4th Sunday of Easter

4th Sunday of Easter/Good Shepherd Sunday

April 17, 2016

John 10:22-30

“The Good Shepherd”

Grace, mercy, and peace be unto you all in the name of our risen Lord and Savior Jesus Christ, the Good Shepherd. The text that engages us today is the Gospel lesson from John chapter 10.

My Dear Friends in Christ Jesus,

By the end of July 1941, The Nazi concentration camp Auschwitz was working like the well-organized killing machine it was designed to be. About the only problem was the occasional prisoner from the work side of the camp who would escape. When these escapees were caught, as they usually were, they would be hung with special nooses that slowly choked out their lives as a grim warning to others who might be tempted to try and make a run for it.

Then one July night, the air was suddenly filled with barking dogs, the curses of soldiers, and the wail of a siren. A man had escaped from Barracks 14; the work side of Auschwitz.

The next morning there was a peculiar tension as the ranks of grotesquely thin prisoners lined up for morning roll call. Their eyes were fixed on the large gallows before them. Why? Because caught escapees were returned to the camp and hung. But on this morning there was no condemned man standing there with his hands behind him, his face bloodied from punches and dog bites. That meant the prisoner had actually made it out of Auschwitz!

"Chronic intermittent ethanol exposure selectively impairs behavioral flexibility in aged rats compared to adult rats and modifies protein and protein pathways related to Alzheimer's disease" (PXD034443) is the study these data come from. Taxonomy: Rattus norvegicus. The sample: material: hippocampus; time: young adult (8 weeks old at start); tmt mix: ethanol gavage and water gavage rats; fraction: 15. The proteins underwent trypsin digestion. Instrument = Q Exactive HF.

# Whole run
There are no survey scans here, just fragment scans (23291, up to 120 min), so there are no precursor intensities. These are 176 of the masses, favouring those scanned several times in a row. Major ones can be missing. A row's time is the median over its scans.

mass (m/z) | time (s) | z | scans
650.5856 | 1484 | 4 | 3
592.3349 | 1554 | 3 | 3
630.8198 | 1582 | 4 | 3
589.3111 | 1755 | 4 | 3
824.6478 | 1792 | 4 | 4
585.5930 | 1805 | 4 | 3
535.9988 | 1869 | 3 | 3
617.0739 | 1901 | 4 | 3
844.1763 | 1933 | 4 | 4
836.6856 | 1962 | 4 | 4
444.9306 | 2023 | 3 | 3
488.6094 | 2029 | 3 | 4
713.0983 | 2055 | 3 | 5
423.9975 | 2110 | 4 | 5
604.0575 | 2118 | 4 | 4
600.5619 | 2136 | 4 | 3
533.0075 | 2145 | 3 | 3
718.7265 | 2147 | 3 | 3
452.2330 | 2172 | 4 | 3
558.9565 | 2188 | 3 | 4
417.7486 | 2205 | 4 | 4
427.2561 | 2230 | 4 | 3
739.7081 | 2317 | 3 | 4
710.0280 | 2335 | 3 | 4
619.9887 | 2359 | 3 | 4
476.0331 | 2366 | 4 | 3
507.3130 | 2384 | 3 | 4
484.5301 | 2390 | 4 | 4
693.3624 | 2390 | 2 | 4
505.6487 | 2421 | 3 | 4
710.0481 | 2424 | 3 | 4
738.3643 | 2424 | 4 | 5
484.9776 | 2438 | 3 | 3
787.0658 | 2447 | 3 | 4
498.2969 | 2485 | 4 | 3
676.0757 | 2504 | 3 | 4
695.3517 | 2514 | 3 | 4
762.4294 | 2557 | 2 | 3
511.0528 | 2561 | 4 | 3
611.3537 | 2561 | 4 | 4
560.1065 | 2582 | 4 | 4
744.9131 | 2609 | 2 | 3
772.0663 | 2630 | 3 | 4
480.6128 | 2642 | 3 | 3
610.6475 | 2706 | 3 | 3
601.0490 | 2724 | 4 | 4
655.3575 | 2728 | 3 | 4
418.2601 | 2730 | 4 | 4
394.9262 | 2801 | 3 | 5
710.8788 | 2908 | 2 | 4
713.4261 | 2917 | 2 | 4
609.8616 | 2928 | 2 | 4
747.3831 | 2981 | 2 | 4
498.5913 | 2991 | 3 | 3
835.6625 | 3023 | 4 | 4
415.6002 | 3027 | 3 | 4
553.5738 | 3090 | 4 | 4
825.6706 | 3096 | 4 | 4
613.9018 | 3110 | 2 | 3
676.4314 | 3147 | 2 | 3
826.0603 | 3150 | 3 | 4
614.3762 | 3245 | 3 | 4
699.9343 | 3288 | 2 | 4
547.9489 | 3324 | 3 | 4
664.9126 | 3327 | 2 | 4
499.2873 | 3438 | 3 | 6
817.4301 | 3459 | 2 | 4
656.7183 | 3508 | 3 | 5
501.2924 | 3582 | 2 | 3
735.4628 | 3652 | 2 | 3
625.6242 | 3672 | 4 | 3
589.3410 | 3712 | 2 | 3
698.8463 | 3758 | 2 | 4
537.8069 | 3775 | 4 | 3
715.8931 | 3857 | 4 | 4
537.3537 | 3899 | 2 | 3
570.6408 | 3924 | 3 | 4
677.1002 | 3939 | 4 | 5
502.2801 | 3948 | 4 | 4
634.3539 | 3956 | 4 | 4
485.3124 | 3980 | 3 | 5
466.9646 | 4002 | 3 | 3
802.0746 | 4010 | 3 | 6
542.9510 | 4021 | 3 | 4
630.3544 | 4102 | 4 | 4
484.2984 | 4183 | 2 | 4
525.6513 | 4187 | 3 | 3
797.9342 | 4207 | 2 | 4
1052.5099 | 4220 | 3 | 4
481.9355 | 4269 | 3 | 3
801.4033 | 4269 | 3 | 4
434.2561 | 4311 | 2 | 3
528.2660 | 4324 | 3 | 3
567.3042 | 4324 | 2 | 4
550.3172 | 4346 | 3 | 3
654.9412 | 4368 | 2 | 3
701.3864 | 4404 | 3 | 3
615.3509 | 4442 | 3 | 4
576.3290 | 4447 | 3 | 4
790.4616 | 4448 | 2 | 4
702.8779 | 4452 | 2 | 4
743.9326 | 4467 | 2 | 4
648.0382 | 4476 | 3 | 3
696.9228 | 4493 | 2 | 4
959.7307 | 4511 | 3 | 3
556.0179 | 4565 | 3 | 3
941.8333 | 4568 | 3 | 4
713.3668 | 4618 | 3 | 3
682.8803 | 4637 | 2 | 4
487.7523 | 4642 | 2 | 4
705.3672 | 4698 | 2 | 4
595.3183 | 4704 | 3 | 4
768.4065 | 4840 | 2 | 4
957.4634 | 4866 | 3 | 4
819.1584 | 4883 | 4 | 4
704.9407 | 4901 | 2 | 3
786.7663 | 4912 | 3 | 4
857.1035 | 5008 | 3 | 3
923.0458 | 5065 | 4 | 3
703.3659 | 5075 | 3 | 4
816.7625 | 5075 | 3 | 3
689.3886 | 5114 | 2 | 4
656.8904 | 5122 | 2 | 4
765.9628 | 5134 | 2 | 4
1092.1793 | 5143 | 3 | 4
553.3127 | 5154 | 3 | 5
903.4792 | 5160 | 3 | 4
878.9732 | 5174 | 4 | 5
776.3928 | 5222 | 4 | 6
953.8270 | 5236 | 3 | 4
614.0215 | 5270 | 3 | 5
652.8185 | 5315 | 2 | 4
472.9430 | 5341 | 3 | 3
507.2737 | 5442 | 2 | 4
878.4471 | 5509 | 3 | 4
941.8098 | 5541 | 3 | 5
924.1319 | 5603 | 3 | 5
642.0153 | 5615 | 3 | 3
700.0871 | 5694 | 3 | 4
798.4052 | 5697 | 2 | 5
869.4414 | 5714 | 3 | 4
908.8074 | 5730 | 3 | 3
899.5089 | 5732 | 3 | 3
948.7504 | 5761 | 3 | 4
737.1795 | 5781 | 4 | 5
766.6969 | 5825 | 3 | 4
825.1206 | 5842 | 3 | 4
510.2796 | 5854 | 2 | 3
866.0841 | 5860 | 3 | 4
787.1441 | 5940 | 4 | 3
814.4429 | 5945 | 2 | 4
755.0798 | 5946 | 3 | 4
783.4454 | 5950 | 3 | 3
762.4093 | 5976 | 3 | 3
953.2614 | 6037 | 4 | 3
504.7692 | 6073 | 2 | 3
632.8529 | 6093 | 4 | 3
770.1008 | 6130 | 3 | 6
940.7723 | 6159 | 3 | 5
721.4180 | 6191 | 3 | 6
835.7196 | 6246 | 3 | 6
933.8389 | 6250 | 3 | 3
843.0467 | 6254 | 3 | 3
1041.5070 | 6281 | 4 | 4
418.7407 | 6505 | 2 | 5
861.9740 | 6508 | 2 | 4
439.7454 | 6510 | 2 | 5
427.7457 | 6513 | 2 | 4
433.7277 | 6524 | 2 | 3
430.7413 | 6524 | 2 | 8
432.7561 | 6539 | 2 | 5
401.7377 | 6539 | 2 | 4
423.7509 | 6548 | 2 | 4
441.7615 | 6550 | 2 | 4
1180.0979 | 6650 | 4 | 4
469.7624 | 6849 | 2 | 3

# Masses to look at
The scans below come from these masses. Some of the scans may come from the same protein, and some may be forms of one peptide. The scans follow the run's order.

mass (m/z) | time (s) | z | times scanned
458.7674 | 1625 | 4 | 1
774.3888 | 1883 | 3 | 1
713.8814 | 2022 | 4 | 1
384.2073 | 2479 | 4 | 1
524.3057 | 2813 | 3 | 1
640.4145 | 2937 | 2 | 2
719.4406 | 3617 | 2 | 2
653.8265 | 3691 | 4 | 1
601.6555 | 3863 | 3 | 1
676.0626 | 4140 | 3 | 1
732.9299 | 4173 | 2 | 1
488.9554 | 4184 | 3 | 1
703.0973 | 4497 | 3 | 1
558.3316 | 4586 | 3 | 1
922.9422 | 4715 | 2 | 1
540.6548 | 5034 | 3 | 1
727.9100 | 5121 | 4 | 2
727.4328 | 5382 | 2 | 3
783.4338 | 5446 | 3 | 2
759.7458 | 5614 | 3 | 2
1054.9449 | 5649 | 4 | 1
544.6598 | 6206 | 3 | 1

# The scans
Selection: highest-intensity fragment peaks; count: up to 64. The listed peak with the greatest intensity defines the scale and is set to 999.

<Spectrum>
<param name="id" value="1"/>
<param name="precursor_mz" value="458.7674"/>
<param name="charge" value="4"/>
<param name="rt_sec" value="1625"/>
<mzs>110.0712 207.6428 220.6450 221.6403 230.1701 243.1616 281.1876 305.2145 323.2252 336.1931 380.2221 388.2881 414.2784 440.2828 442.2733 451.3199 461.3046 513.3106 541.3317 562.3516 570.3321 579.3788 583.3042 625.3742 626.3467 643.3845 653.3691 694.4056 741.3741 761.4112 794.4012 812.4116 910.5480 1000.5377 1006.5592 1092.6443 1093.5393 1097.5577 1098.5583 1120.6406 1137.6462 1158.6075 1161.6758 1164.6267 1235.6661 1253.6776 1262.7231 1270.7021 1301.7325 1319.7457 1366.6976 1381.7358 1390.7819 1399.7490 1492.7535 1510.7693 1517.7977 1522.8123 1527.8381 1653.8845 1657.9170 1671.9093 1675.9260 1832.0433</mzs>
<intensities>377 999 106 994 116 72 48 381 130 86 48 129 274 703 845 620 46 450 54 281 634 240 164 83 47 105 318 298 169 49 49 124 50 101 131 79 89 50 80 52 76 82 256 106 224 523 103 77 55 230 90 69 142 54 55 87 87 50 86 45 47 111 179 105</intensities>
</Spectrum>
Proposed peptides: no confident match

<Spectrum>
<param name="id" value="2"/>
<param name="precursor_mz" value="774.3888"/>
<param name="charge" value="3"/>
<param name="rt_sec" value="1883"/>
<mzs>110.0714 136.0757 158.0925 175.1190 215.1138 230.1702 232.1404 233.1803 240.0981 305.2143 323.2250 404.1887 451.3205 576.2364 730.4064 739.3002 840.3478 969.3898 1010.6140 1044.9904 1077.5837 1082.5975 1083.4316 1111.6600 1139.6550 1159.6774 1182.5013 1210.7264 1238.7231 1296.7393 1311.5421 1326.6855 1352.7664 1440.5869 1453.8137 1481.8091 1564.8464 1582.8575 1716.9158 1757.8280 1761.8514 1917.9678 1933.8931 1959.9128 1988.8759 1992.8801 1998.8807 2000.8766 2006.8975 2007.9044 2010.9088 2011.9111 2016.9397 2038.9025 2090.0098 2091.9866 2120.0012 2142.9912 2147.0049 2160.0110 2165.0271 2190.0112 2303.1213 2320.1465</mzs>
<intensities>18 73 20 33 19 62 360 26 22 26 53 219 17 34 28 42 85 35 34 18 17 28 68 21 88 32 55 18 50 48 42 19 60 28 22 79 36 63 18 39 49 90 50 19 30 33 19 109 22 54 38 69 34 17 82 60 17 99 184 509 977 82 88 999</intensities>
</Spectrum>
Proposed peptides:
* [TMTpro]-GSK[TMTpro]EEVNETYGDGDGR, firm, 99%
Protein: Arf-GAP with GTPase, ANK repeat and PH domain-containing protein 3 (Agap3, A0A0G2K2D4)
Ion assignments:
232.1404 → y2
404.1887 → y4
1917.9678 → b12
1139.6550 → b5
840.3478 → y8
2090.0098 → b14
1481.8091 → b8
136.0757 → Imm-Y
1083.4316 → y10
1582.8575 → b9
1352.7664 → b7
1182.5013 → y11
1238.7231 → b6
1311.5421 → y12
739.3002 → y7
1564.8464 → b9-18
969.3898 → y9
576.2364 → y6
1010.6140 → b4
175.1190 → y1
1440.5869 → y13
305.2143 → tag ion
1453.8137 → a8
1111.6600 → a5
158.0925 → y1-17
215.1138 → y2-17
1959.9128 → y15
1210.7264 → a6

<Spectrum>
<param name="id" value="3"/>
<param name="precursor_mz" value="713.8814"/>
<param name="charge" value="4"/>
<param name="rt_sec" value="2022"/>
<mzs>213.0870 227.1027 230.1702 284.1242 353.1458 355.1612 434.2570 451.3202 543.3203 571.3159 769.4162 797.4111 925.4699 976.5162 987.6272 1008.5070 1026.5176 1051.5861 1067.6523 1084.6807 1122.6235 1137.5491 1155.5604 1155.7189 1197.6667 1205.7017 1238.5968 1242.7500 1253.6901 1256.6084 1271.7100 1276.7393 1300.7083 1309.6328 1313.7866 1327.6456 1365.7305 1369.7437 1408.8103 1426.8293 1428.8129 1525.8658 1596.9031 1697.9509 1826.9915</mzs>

But…that meant death for somebody else. That was the Nazi policy; if one made it out alive, 10 would die in that person’s place. Soon there were 10 numbers – 10 men – newly listed on the death roll. The chosen groaned over their hideous impending fate. Suddenly there was a commotion in the ranks. A prisoner had broken out of line, calling for the commandant. Stepping forward was prisoner #16770, and that prisoner was Priest Maximilian Kolbe.

The frail priest spoke softly, calmly: “I would like to die in place of one of the men you condemned.” “Why?” snapped the commandant. “I am an old man, sir, and good for nothing. My life will serve no purpose.” Father Kolbe’s place on the death ledger was set. He would be put in a starvation cell with 9 others until they all died.

A Polish Jew who survived Auschwitz later reported for history what happened next. “The ten condemned to death went through terrible days. Yet, from the underground cell, there continually arose the echo of prayers. The man in-charge of emptying the buckets of urine found them always empty. Thirst drove the prisoners to drink the contents. Father Kolbe never asked for anything and did not complain, rather he encouraged the others, saying that the fugitive might be found and then they would all be freed. Father Kolb gave them hope even in a terrible place like Auschwitz. As the hours and days passed, the camp became aware of something extraordinary happening in the death cell. Coming from the death box, those outside heard the continual yet faint sounds of singing.

Two weeks passed in this way. Hope is a powerful thing, but it only goes so far against starvation. Meanwhile one after another they died, until only Father Kolbe was left. This, the authorities felt, was too long plus the cell was needed for new victims. Father Kolbe was given an injection of carbolic acid in the vein of his left arm.” So it was that prisoner #16770, Father Maximilian Kolbe, was executed on August 14, 1941 at the “old” age of 47. At that time, in that horrible place, the prisoners had a true shepherd to gently lead them through the shadows of the valley of death. There was a shepherd who did not point to himself, but instead pointed others to the Good Shepherd.